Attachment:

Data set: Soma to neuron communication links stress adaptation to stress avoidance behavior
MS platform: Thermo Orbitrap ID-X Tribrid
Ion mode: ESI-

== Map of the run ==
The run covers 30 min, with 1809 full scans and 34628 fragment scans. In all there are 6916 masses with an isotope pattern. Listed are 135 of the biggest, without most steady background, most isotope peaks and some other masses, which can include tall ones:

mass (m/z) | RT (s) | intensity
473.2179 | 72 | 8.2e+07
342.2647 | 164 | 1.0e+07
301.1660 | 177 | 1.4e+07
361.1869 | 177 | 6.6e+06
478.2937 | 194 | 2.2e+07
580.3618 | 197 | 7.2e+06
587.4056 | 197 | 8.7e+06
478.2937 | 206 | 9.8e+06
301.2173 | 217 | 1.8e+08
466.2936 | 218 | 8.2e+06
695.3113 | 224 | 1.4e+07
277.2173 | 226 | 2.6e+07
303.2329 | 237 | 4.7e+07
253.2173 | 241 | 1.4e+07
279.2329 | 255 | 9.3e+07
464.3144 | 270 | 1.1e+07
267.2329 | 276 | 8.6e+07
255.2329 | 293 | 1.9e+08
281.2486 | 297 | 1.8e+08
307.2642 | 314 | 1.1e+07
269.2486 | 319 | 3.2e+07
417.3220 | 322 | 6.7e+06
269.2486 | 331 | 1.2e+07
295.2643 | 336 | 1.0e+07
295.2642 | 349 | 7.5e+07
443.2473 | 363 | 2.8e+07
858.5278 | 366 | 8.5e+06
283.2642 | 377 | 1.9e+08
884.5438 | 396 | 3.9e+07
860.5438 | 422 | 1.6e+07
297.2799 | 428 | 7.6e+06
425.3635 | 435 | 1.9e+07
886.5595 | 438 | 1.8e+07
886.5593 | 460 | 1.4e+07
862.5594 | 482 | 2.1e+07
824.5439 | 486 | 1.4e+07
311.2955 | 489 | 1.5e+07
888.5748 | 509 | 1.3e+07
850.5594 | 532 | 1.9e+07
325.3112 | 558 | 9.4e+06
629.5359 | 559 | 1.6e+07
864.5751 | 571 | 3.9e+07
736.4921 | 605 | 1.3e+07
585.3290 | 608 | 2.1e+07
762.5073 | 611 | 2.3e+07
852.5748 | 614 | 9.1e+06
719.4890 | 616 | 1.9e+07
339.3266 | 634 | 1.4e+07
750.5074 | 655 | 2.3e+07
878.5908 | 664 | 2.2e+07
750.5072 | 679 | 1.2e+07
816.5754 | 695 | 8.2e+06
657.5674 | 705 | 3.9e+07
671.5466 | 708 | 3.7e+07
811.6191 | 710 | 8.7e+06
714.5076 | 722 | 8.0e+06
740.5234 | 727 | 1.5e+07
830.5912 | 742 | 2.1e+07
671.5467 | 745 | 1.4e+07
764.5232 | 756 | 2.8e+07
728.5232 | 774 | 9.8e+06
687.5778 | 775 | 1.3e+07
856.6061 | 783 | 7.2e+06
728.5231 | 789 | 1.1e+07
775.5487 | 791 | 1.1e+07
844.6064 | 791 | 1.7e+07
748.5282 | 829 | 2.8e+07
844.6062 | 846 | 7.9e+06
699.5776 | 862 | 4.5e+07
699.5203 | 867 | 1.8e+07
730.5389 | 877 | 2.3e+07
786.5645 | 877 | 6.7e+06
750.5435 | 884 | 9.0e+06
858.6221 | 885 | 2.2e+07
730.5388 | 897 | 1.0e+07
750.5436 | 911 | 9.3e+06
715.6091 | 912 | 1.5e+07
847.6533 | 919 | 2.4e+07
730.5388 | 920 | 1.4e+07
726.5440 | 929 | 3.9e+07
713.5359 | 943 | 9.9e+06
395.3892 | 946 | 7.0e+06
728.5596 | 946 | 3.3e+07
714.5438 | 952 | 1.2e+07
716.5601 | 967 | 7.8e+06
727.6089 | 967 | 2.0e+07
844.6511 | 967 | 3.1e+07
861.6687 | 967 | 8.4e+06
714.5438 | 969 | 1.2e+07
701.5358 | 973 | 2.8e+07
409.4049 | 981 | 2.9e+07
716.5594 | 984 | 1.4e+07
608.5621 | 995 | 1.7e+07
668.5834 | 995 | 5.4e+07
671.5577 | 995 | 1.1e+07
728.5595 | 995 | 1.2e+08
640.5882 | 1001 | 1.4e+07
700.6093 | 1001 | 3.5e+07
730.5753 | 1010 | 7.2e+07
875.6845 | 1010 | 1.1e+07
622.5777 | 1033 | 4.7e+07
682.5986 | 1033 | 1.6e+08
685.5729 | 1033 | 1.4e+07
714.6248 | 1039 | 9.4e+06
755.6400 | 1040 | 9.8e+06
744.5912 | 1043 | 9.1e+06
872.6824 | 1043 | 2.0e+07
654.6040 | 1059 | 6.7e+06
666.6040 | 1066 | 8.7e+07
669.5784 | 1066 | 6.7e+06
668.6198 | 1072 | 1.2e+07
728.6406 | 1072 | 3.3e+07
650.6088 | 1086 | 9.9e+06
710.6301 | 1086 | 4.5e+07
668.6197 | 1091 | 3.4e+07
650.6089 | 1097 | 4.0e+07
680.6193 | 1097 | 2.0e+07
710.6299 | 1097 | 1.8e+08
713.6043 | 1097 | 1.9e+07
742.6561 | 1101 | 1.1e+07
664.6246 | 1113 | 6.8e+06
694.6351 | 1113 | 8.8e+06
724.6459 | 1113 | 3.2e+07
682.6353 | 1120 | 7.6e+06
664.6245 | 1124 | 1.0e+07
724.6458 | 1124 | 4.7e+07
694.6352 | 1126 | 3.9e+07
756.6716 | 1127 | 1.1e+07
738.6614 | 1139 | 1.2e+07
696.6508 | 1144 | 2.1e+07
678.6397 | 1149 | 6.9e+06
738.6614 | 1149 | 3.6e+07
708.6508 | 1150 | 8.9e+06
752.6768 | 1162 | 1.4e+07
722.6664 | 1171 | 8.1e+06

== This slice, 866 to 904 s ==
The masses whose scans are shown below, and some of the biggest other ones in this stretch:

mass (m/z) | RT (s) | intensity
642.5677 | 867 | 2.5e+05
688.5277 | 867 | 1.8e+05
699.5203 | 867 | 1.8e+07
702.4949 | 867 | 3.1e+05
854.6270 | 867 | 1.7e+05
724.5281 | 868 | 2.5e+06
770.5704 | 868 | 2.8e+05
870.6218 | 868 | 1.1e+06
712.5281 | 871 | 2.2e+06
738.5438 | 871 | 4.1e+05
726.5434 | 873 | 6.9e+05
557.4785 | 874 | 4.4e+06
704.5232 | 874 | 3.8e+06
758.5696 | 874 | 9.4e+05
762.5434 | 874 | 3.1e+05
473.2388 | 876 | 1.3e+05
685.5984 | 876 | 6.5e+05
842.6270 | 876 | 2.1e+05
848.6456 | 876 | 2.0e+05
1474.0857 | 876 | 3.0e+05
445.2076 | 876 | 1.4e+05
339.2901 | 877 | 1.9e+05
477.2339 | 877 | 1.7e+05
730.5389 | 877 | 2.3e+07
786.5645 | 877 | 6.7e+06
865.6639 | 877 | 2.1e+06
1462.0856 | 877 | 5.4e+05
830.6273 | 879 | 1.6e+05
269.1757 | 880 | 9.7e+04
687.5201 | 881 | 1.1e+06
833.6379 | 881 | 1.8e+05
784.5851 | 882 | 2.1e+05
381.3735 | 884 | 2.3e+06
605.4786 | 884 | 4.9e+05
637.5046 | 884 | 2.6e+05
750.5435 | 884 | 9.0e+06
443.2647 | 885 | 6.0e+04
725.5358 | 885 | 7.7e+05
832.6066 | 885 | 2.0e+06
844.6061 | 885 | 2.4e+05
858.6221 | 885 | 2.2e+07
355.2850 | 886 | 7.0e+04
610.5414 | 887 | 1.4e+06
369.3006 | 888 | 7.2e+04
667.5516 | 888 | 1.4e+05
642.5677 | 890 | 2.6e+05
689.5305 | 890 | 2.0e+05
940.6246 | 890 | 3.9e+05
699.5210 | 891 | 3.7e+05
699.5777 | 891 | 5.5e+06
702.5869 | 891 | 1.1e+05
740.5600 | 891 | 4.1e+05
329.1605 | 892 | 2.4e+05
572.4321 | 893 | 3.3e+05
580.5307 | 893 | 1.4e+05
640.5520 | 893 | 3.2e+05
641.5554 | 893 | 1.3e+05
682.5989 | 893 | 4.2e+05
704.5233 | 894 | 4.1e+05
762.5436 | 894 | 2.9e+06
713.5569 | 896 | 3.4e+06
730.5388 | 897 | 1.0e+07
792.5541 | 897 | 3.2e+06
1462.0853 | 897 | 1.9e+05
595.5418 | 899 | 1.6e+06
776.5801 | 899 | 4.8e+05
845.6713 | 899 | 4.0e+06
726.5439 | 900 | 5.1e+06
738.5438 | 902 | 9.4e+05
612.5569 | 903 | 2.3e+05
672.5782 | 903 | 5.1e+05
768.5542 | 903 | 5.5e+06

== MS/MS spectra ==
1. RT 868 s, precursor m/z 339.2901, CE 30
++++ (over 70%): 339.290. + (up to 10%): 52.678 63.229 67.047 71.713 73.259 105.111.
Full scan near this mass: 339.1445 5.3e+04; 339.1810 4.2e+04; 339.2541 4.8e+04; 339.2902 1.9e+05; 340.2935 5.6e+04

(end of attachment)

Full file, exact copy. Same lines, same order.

Data set: Soma to neuron communication links stress adaptation to stress avoidance behavior
MS platform: Thermo Orbitrap ID-X Tribrid
Ion mode: ESI-

== Map of the run ==
The run covers 30 min, with 1809 full scans and 34628 fragment scans. In all there are 6916 masses with an isotope pattern. Listed are 135 of the biggest, without most steady background, most isotope peaks and some other masses, which can include tall ones:

mass (m/z) | RT (s) | intensity
473.2179 | 72 | 8.2e+07
342.2647 | 164 | 1.0e+07
301.1660 | 177 | 1.4e+07
361.1869 | 177 | 6.6e+06
478.2937 | 194 | 2.2e+07
580.3618 | 197 | 7.2e+06
587.4056 | 197 | 8.7e+06
478.2937 | 206 | 9.8e+06
301.2173 | 217 | 1.8e+08
466.2936 | 218 | 8.2e+06
695.3113 | 224 | 1.4e+07
277.2173 | 226 | 2.6e+07
303.2329 | 237 | 4.7e+07
253.2173 | 241 | 1.4e+07
279.2329 | 255 | 9.3e+07
464.3144 | 270 | 1.1e+07
267.2329 | 276 | 8.6e+07
255.2329 | 293 | 1.9e+08
281.2486 | 297 | 1.8e+08
307.2642 | 314 | 1.1e+07
269.2486 | 319 | 3.2e+07
417.3220 | 322 | 6.7e+06
269.2486 | 331 | 1.2e+07
295.2643 | 336 | 1.0e+07
295.2642 | 349 | 7.5e+07
443.2473 | 363 | 2.8e+07
858.5278 | 366 | 8.5e+06
283.2642 | 377 | 1.9e+08
884.5438 | 396 | 3.9e+07
860.5438 | 422 | 1.6e+07
297.2799 | 428 | 7.6e+06
425.3635 | 435 | 1.9e+07
886.5595 | 438 | 1.8e+07
886.5593 | 460 | 1.4e+07
862.5594 | 482 | 2.1e+07
824.5439 | 486 | 1.4e+07
311.2955 | 489 | 1.5e+07
888.5748 | 509 | 1.3e+07
850.5594 | 532 | 1.9e+07
325.3112 | 558 | 9.4e+06
629.5359 | 559 | 1.6e+07
864.5751 | 571 | 3.9e+07
736.4921 | 605 | 1.3e+07
585.3290 | 608 | 2.1e+07
762.5073 | 611 | 2.3e+07
852.5748 | 614 | 9.1e+06
719.4890 | 616 | 1.9e+07
339.3266 | 634 | 1.4e+07
750.5074 | 655 | 2.3e+07
878.5908 | 664 | 2.2e+07
750.5072 | 679 | 1.2e+07
816.5754 | 695 | 8.2e+06
657.5674 | 705 | 3.9e+07
671.5466 | 708 | 3.7e+07
811.6191 | 710 | 8.7e+06
714.5076 | 722 | 8.0e+06
740.5234 | 727 | 1.5e+07
830.5912 | 742 | 2.1e+07
671.5467 | 745 | 1.4e+07
764.5232 | 756 | 2.8e+07
728.5232 | 774 | 9.8e+06
687.5778 | 775 | 1.3e+07
856.6061 | 783 | 7.2e+06
728.5231 | 789 | 1.1e+07
775.5487 | 791 | 1.1e+07
844.6064 | 791 | 1.7e+07
748.5282 | 829 | 2.8e+07
844.6062 | 846 | 7.9e+06
699.5776 | 862 | 4.5e+07
699.5203 | 867 | 1.8e+07
730.5389 | 877 | 2.3e+07
786.5645 | 877 | 6.7e+06
750.5435 | 884 | 9.0e+06
858.6221 | 885 | 2.2e+07
730.5388 | 897 | 1.0e+07
750.5436 | 911 | 9.3e+06
715.6091 | 912 | 1.5e+07
847.6533 | 919 | 2.4e+07
730.5388 | 920 | 1.4e+07
726.5440 | 929 | 3.9e+07
713.5359 | 943 | 9.9e+06
395.3892 | 946 | 7.0e+06
728.5596 | 946 | 3.3e+07
714.5438 | 952 | 1.2e+07
716.5601 | 967 | 7.8e+06
727.6089 | 967 | 2.0e+07
844.6511 | 967 | 3.1e+07
861.6687 | 967 | 8.4e+06
714.5438 | 969 | 1.2e+07
701.5358 | 973 | 2.8e+07
409.4049 | 981 | 2.9e+07
716.5594 | 984 | 1.4e+07
608.5621 | 995 | 1.7e+07
668.5834 | 995 | 5.4e+07
671.5577 | 995 | 1.1e+07
728.5595 | 995 | 1.2e+08
640.5882 | 1001 | 1.4e+07
700.6093 | 1001 | 3.5e+07
730.5753 | 1010 | 7.2e+07
875.6845 | 1010 | 1.1e+07
622.5777 | 1033 | 4.7e+07
682.5986 | 1033 | 1.6e+08
685.5729 | 1033 | 1.4e+07
714.6248 | 1039 | 9.4e+06
755.6400 | 1040 | 9.8e+06
744.5912 | 1043 | 9.1e+06
872.6824 | 1043 | 2.0e+07
654.6040 | 1059 | 6.7e+06
666.6040 | 1066 | 8.7e+07
669.5784 | 1066 | 6.7e+06
668.6198 | 1072 | 1.2e+07
728.6406 | 1072 | 3.3e+07
650.6088 | 1086 | 9.9e+06
710.6301 | 1086 | 4.5e+07
668.6197 | 1091 | 3.4e+07
650.6089 | 1097 | 4.0e+07
680.6193 | 1097 | 2.0e+07
710.6299 | 1097 | 1.8e+08
713.6043 | 1097 | 1.9e+07
742.6561 | 1101 | 1.1e+07
664.6246 | 1113 | 6.8e+06
694.6351 | 1113 | 8.8e+06
724.6459 | 1113 | 3.2e+07
682.6353 | 1120 | 7.6e+06
664.6245 | 1124 | 1.0e+07
724.6458 | 1124 | 4.7e+07
694.6352 | 1126 | 3.9e+07
756.6716 | 1127 | 1.1e+07
738.6614 | 1139 | 1.2e+07
696.6508 | 1144 | 2.1e+07
678.6397 | 1149 | 6.9e+06
738.6614 | 1149 | 3.6e+07
708.6508 | 1150 | 8.9e+06
752.6768 | 1162 | 1.4e+07
722.6664 | 1171 | 8.1e+06

== This slice, 866 to 904 s ==
The masses whose scans are shown below, and some of the biggest other ones in this stretch:

mass (m/z) | RT (s) | intensity
642.5677 | 867 | 2.5e+05
688.5277 | 867 | 1.8e+05
699.5203 | 867 | 1.8e+07
702.4949 | 867 | 3.1e+05
854.6270 | 867 | 1.7e+05
724.5281 | 868 | 2.5e+06
770.5704 | 868 | 2.8e+05
870.6218 | 868 | 1.1e+06
712.5281 | 871 | 2.2e+06
738.5438 | 871 | 4.1e+05
726.5434 | 873 | 6.9e+05
557.4785 | 874 | 4.4e+06
704.5232 | 874 | 3.8e+06
758.5696 | 874 | 9.4e+05
762.5434 | 874 | 3.1e+05
473.2388 | 876 | 1.3e+05
685.5984 | 876 | 6.5e+05
842.6270 | 876 | 2.1e+05
848.6456 | 876 | 2.0e+05
1474.0857 | 876 | 3.0e+05
445.2076 | 876 | 1.4e+05
339.2901 | 877 | 1.9e+05
477.2339 | 877 | 1.7e+05
730.5389 | 877 | 2.3e+07
786.5645 | 877 | 6.7e+06
865.6639 | 877 | 2.1e+06
1462.0856 | 877 | 5.4e+05
830.6273 | 879 | 1.6e+05
269.1757 | 880 | 9.7e+04
687.5201 | 881 | 1.1e+06
833.6379 | 881 | 1.8e+05
784.5851 | 882 | 2.1e+05
381.3735 | 884 | 2.3e+06
605.4786 | 884 | 4.9e+05
637.5046 | 884 | 2.6e+05
750.5435 | 884 | 9.0e+06
443.2647 | 885 | 6.0e+04
725.5358 | 885 | 7.7e+05
832.6066 | 885 | 2.0e+06
844.6061 | 885 | 2.4e+05
858.6221 | 885 | 2.2e+07
355.2850 | 886 | 7.0e+04
610.5414 | 887 | 1.4e+06
369.3006 | 888 | 7.2e+04
667.5516 | 888 | 1.4e+05
642.5677 | 890 | 2.6e+05
689.5305 | 890 | 2.0e+05
940.6246 | 890 | 3.9e+05
699.5210 | 891 | 3.7e+05
699.5777 | 891 | 5.5e+06
702.5869 | 891 | 1.1e+05
740.5600 | 891 | 4.1e+05
329.1605 | 892 | 2.4e+05
572.4321 | 893 | 3.3e+05
580.5307 | 893 | 1.4e+05
640.5520 | 893 | 3.2e+05
641.5554 | 893 | 1.3e+05
682.5989 | 893 | 4.2e+05
704.5233 | 894 | 4.1e+05
762.5436 | 894 | 2.9e+06
713.5569 | 896 | 3.4e+06
730.5388 | 897 | 1.0e+07
792.5541 | 897 | 3.2e+06
1462.0853 | 897 | 1.9e+05
595.5418 | 899 | 1.6e+06
776.5801 | 899 | 4.8e+05
845.6713 | 899 | 4.0e+06
726.5439 | 900 | 5.1e+06
738.5438 | 902 | 9.4e+05
612.5569 | 903 | 2.3e+05
672.5782 | 903 | 5.1e+05
768.5542 | 903 | 5.5e+06

== MS/MS spectra ==
1. RT 868 s, precursor m/z 339.2901, CE 30
++++ (over 70%): 339.290. + (up to 10%): 52.678 63.229 67.047 71.713 73.259 105.111.
Full scan near this mass: 339.1445 5.3e+04; 339.1810 4.2e+04; 339.2541 4.8e+04; 339.2902 1.9e+05; 340.2935 5.6e+04